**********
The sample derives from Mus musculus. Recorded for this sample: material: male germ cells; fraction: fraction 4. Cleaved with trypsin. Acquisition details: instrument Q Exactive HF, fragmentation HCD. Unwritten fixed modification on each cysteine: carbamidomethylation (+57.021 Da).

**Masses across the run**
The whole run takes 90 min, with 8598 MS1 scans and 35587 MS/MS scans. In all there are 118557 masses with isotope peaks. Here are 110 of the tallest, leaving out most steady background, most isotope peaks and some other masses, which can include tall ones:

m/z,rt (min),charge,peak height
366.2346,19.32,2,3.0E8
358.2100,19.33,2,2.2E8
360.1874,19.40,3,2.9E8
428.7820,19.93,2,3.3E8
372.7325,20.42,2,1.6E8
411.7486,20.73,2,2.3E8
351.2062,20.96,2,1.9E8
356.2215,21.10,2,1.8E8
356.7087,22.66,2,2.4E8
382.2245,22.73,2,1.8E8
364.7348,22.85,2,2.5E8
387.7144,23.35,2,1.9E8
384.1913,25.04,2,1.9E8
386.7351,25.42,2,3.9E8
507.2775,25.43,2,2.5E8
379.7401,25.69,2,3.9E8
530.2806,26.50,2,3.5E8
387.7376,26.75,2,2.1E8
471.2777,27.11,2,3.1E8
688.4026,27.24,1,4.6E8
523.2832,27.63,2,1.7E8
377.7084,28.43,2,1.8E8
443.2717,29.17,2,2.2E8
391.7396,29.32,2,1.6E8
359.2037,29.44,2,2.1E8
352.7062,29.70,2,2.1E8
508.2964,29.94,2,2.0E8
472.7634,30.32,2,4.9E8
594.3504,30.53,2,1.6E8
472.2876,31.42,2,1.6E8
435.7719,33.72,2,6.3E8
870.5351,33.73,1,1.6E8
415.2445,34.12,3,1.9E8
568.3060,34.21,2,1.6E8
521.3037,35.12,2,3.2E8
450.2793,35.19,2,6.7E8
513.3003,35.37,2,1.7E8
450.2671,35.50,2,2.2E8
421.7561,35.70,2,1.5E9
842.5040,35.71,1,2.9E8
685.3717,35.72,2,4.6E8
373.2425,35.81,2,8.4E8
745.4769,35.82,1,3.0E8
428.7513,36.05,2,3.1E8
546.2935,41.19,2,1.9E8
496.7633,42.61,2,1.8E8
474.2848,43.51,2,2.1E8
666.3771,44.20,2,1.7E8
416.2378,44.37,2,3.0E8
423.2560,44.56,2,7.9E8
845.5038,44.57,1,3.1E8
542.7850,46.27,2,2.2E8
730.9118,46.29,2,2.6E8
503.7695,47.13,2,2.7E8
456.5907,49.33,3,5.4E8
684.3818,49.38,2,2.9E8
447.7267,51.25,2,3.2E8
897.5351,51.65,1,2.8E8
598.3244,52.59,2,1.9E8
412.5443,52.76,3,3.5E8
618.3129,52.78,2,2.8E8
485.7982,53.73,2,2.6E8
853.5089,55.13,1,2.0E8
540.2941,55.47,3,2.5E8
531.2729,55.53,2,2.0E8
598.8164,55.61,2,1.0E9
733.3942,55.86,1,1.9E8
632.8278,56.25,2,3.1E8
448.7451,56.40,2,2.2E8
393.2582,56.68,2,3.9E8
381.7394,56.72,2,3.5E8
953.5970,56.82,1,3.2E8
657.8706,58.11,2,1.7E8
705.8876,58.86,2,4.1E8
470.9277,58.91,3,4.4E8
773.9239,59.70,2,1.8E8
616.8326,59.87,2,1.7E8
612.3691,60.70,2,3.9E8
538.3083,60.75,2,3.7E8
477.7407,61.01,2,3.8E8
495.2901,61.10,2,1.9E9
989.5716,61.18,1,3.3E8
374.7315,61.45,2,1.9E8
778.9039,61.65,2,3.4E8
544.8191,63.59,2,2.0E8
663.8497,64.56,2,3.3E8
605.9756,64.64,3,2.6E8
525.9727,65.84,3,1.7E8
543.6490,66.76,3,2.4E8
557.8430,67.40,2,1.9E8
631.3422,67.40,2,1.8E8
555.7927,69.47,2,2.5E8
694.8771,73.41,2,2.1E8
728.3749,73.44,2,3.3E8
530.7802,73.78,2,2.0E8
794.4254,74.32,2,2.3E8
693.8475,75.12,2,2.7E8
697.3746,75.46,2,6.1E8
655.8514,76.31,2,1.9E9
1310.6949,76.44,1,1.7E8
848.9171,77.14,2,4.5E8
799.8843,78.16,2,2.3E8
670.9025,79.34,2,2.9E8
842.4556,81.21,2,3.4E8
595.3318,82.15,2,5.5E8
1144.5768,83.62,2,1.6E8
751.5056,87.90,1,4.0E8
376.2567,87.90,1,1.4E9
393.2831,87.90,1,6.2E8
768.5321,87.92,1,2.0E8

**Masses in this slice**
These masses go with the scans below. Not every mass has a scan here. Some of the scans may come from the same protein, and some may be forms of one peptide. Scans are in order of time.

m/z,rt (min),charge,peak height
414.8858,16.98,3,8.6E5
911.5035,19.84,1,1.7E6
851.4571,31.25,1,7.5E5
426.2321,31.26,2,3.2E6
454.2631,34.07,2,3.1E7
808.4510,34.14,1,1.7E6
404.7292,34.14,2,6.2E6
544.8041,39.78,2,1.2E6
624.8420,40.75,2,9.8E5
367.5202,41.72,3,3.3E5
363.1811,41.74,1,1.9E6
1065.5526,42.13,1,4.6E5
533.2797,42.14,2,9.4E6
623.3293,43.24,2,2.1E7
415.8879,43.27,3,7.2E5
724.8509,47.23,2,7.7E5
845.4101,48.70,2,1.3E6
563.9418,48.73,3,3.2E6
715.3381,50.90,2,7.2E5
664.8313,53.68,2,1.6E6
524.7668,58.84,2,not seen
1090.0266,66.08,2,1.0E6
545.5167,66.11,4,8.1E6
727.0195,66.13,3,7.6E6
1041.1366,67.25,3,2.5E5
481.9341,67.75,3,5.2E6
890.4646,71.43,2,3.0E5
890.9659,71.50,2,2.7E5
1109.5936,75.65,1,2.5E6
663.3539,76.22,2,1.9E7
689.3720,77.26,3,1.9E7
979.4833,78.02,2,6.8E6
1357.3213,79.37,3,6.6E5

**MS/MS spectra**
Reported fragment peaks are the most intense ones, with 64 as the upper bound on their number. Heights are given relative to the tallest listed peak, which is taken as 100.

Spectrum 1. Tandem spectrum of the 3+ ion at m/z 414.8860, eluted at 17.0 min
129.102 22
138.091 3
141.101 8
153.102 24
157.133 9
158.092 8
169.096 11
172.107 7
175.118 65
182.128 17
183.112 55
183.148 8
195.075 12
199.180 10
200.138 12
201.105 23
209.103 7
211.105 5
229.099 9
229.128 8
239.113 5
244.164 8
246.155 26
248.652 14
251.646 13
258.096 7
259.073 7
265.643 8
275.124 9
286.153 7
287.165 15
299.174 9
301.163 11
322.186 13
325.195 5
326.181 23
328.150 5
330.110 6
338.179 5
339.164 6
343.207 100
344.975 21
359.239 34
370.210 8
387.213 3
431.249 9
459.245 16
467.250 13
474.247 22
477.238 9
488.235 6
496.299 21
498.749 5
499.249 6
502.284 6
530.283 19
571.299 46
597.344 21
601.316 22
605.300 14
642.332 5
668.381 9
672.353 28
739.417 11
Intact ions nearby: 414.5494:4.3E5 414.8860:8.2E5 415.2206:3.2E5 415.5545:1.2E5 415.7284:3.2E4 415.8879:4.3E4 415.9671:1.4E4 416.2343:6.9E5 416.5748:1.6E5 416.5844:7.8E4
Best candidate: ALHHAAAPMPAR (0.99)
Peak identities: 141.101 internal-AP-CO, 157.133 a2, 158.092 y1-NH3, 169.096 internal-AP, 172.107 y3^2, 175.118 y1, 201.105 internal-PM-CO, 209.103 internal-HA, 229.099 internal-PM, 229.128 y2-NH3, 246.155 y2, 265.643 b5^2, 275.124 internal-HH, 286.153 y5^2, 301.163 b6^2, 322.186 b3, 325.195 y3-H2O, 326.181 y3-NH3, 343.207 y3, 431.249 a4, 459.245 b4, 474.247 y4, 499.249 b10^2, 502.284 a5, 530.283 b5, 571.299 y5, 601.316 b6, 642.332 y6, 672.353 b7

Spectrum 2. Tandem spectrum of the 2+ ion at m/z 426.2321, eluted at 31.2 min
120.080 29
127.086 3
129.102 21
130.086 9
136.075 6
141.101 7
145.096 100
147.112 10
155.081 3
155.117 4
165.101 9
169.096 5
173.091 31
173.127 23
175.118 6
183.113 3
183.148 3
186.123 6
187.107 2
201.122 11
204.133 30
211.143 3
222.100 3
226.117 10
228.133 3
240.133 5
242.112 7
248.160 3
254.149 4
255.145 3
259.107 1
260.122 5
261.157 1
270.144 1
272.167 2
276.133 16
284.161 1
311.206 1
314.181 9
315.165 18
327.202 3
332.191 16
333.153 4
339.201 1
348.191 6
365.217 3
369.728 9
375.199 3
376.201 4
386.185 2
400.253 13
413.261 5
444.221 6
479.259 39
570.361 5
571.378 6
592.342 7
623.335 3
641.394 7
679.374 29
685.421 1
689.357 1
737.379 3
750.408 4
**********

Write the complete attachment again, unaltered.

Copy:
The sample derives from Mus musculus. Recorded for this sample: material: male germ cells; fraction: fraction 4. Cleaved with trypsin. Acquisition details: instrument Q Exactive HF, fragmentation HCD. Unwritten fixed modification on each cysteine: carbamidomethylation (+57.021 Da).

**Masses across the run**
The whole run takes 90 min, with 8598 MS1 scans and 35587 MS/MS scans. In all there are 118557 masses with isotope peaks. Here are 110 of the tallest, leaving out most steady background, most isotope peaks and some other masses, which can include tall ones:

m/z,rt (min),charge,peak height
366.2346,19.32,2,3.0E8
358.2100,19.33,2,2.2E8
360.1874,19.40,3,2.9E8
428.7820,19.93,2,3.3E8
372.7325,20.42,2,1.6E8
411.7486,20.73,2,2.3E8
351.2062,20.96,2,1.9E8
356.2215,21.10,2,1.8E8
356.7087,22.66,2,2.4E8
382.2245,22.73,2,1.8E8
364.7348,22.85,2,2.5E8
387.7144,23.35,2,1.9E8
384.1913,25.04,2,1.9E8
386.7351,25.42,2,3.9E8
507.2775,25.43,2,2.5E8
379.7401,25.69,2,3.9E8
530.2806,26.50,2,3.5E8
387.7376,26.75,2,2.1E8
471.2777,27.11,2,3.1E8
688.4026,27.24,1,4.6E8
523.2832,27.63,2,1.7E8
377.7084,28.43,2,1.8E8
443.2717,29.17,2,2.2E8
391.7396,29.32,2,1.6E8
359.2037,29.44,2,2.1E8
352.7062,29.70,2,2.1E8
508.2964,29.94,2,2.0E8
472.7634,30.32,2,4.9E8
594.3504,30.53,2,1.6E8
472.2876,31.42,2,1.6E8
435.7719,33.72,2,6.3E8
870.5351,33.73,1,1.6E8
415.2445,34.12,3,1.9E8
568.3060,34.21,2,1.6E8
521.3037,35.12,2,3.2E8
450.2793,35.19,2,6.7E8
513.3003,35.37,2,1.7E8
450.2671,35.50,2,2.2E8
421.7561,35.70,2,1.5E9
842.5040,35.71,1,2.9E8
685.3717,35.72,2,4.6E8
373.2425,35.81,2,8.4E8
745.4769,35.82,1,3.0E8
428.7513,36.05,2,3.1E8
546.2935,41.19,2,1.9E8
496.7633,42.61,2,1.8E8
474.2848,43.51,2,2.1E8
666.3771,44.20,2,1.7E8
416.2378,44.37,2,3.0E8
423.2560,44.56,2,7.9E8
845.5038,44.57,1,3.1E8
542.7850,46.27,2,2.2E8
730.9118,46.29,2,2.6E8
503.7695,47.13,2,2.7E8
456.5907,49.33,3,5.4E8
684.3818,49.38,2,2.9E8
447.7267,51.25,2,3.2E8
897.5351,51.65,1,2.8E8
598.3244,52.59,2,1.9E8
412.5443,52.76,3,3.5E8
618.3129,52.78,2,2.8E8
485.7982,53.73,2,2.6E8
853.5089,55.13,1,2.0E8
540.2941,55.47,3,2.5E8
531.2729,55.53,2,2.0E8
598.8164,55.61,2,1.0E9
733.3942,55.86,1,1.9E8
632.8278,56.25,2,3.1E8
448.7451,56.40,2,2.2E8
393.2582,56.68,2,3.9E8
381.7394,56.72,2,3.5E8
953.5970,56.82,1,3.2E8
657.8706,58.11,2,1.7E8
705.8876,58.86,2,4.1E8
470.9277,58.91,3,4.4E8
773.9239,59.70,2,1.8E8
616.8326,59.87,2,1.7E8
612.3691,60.70,2,3.9E8
538.3083,60.75,2,3.7E8
477.7407,61.01,2,3.8E8
495.2901,61.10,2,1.9E9
989.5716,61.18,1,3.3E8
374.7315,61.45,2,1.9E8
778.9039,61.65,2,3.4E8
544.8191,63.59,2,2.0E8
663.8497,64.56,2,3.3E8
605.9756,64.64,3,2.6E8
525.9727,65.84,3,1.7E8
543.6490,66.76,3,2.4E8
557.8430,67.40,2,1.9E8
631.3422,67.40,2,1.8E8
555.7927,69.47,2,2.5E8
694.8771,73.41,2,2.1E8
728.3749,73.44,2,3.3E8
530.7802,73.78,2,2.0E8
794.4254,74.32,2,2.3E8
693.8475,75.12,2,2.7E8
697.3746,75.46,2,6.1E8
655.8514,76.31,2,1.9E9
1310.6949,76.44,1,1.7E8
848.9171,77.14,2,4.5E8
799.8843,78.16,2,2.3E8
670.9025,79.34,2,2.9E8
842.4556,81.21,2,3.4E8
595.3318,82.15,2,5.5E8
1144.5768,83.62,2,1.6E8
751.5056,87.90,1,4.0E8
376.2567,87.90,1,1.4E9
393.2831,87.90,1,6.2E8
768.5321,87.92,1,2.0E8

**Masses in this slice**
These masses go with the scans below. Not every mass has a scan here. Some of the scans may come from the same protein, and some may be forms of one peptide. Scans are in order of time.

m/z,rt (min),charge,peak height
414.8858,16.98,3,8.6E5
911.5035,19.84,1,1.7E6
851.4571,31.25,1,7.5E5
426.2321,31.26,2,3.2E6
454.2631,34.07,2,3.1E7
808.4510,34.14,1,1.7E6
404.7292,34.14,2,6.2E6
544.8041,39.78,2,1.2E6
624.8420,40.75,2,9.8E5
367.5202,41.72,3,3.3E5
363.1811,41.74,1,1.9E6
1065.5526,42.13,1,4.6E5
533.2797,42.14,2,9.4E6
623.3293,43.24,2,2.1E7
415.8879,43.27,3,7.2E5
724.8509,47.23,2,7.7E5
845.4101,48.70,2,1.3E6
563.9418,48.73,3,3.2E6
715.3381,50.90,2,7.2E5
664.8313,53.68,2,1.6E6
524.7668,58.84,2,not seen
1090.0266,66.08,2,1.0E6
545.5167,66.11,4,8.1E6
727.0195,66.13,3,7.6E6
1041.1366,67.25,3,2.5E5
481.9341,67.75,3,5.2E6
890.4646,71.43,2,3.0E5
890.9659,71.50,2,2.7E5
1109.5936,75.65,1,2.5E6
663.3539,76.22,2,1.9E7
689.3720,77.26,3,1.9E7
979.4833,78.02,2,6.8E6
1357.3213,79.37,3,6.6E5

**MS/MS spectra**
Reported fragment peaks are the most intense ones, with 64 as the upper bound on their number. Heights are given relative to the tallest listed peak, which is taken as 100.

Spectrum 1. Tandem spectrum of the 3+ ion at m/z 414.8860, eluted at 17.0 min
129.102 22
138.091 3
141.101 8
153.102 24
157.133 9
158.092 8
169.096 11
172.107 7
175.118 65
182.128 17
183.112 55
183.148 8
195.075 12
199.180 10
200.138 12
201.105 23
209.103 7
211.105 5
229.099 9
229.128 8
239.113 5
244.164 8
246.155 26
248.652 14
251.646 13
258.096 7
259.073 7
265.643 8
275.124 9
286.153 7
287.165 15
299.174 9
301.163 11
322.186 13
325.195 5
326.181 23
328.150 5
330.110 6
338.179 5
339.164 6
343.207 100
344.975 21
359.239 34
370.210 8
387.213 3
431.249 9
459.245 16
467.250 13
474.247 22
477.238 9
488.235 6
496.299 21
498.749 5
499.249 6
502.284 6
530.283 19
571.299 46
597.344 21
601.316 22
605.300 14
642.332 5
668.381 9
672.353 28
739.417 11
Intact ions nearby: 414.5494:4.3E5 414.8860:8.2E5 415.2206:3.2E5 415.5545:1.2E5 415.7284:3.2E4 415.8879:4.3E4 415.9671:1.4E4 416.2343:6.9E5 416.5748:1.6E5 416.5844:7.8E4
Best candidate: ALHHAAAPMPAR (0.99)
Peak identities: 141.101 internal-AP-CO, 157.133 a2, 158.092 y1-NH3, 169.096 internal-AP, 172.107 y3^2, 175.118 y1, 201.105 internal-PM-CO, 209.103 internal-HA, 229.099 internal-PM, 229.128 y2-NH3, 246.155 y2, 265.643 b5^2, 275.124 internal-HH, 286.153 y5^2, 301.163 b6^2, 322.186 b3, 325.195 y3-H2O, 326.181 y3-NH3, 343.207 y3, 431.249 a4, 459.245 b4, 474.247 y4, 499.249 b10^2, 502.284 a5, 530.283 b5, 571.299 y5, 601.316 b6, 642.332 y6, 672.353 b7

Spectrum 2. Tandem spectrum of the 2+ ion at m/z 426.2321, eluted at 31.2 min
120.080 29
127.086 3
129.102 21
130.086 9
136.075 6
141.101 7
145.096 100
147.112 10
155.081 3
155.117 4
165.101 9
169.096 5
173.091 31
173.127 23
175.118 6
183.113 3
183.148 3
186.123 6
187.107 2
201.122 11
204.133 30
211.143 3
222.100 3
226.117 10
228.133 3
240.133 5
242.112 7
248.160 3
254.149 4
255.145 3
259.107 1
260.122 5
261.157 1
270.144 1
272.167 2
276.133 16
284.161 1
311.206 1
314.181 9
315.165 18
327.202 3
332.191 16
333.153 4
339.201 1
348.191 6
365.217 3
369.728 9
375.199 3
376.201 4
386.185 2
400.253 13
413.261 5
444.221 6
479.259 39
570.361 5
571.378 6
592.342 7
623.335 3
641.394 7
679.374 29
685.421 1
689.357 1
737.379 3
750.408 4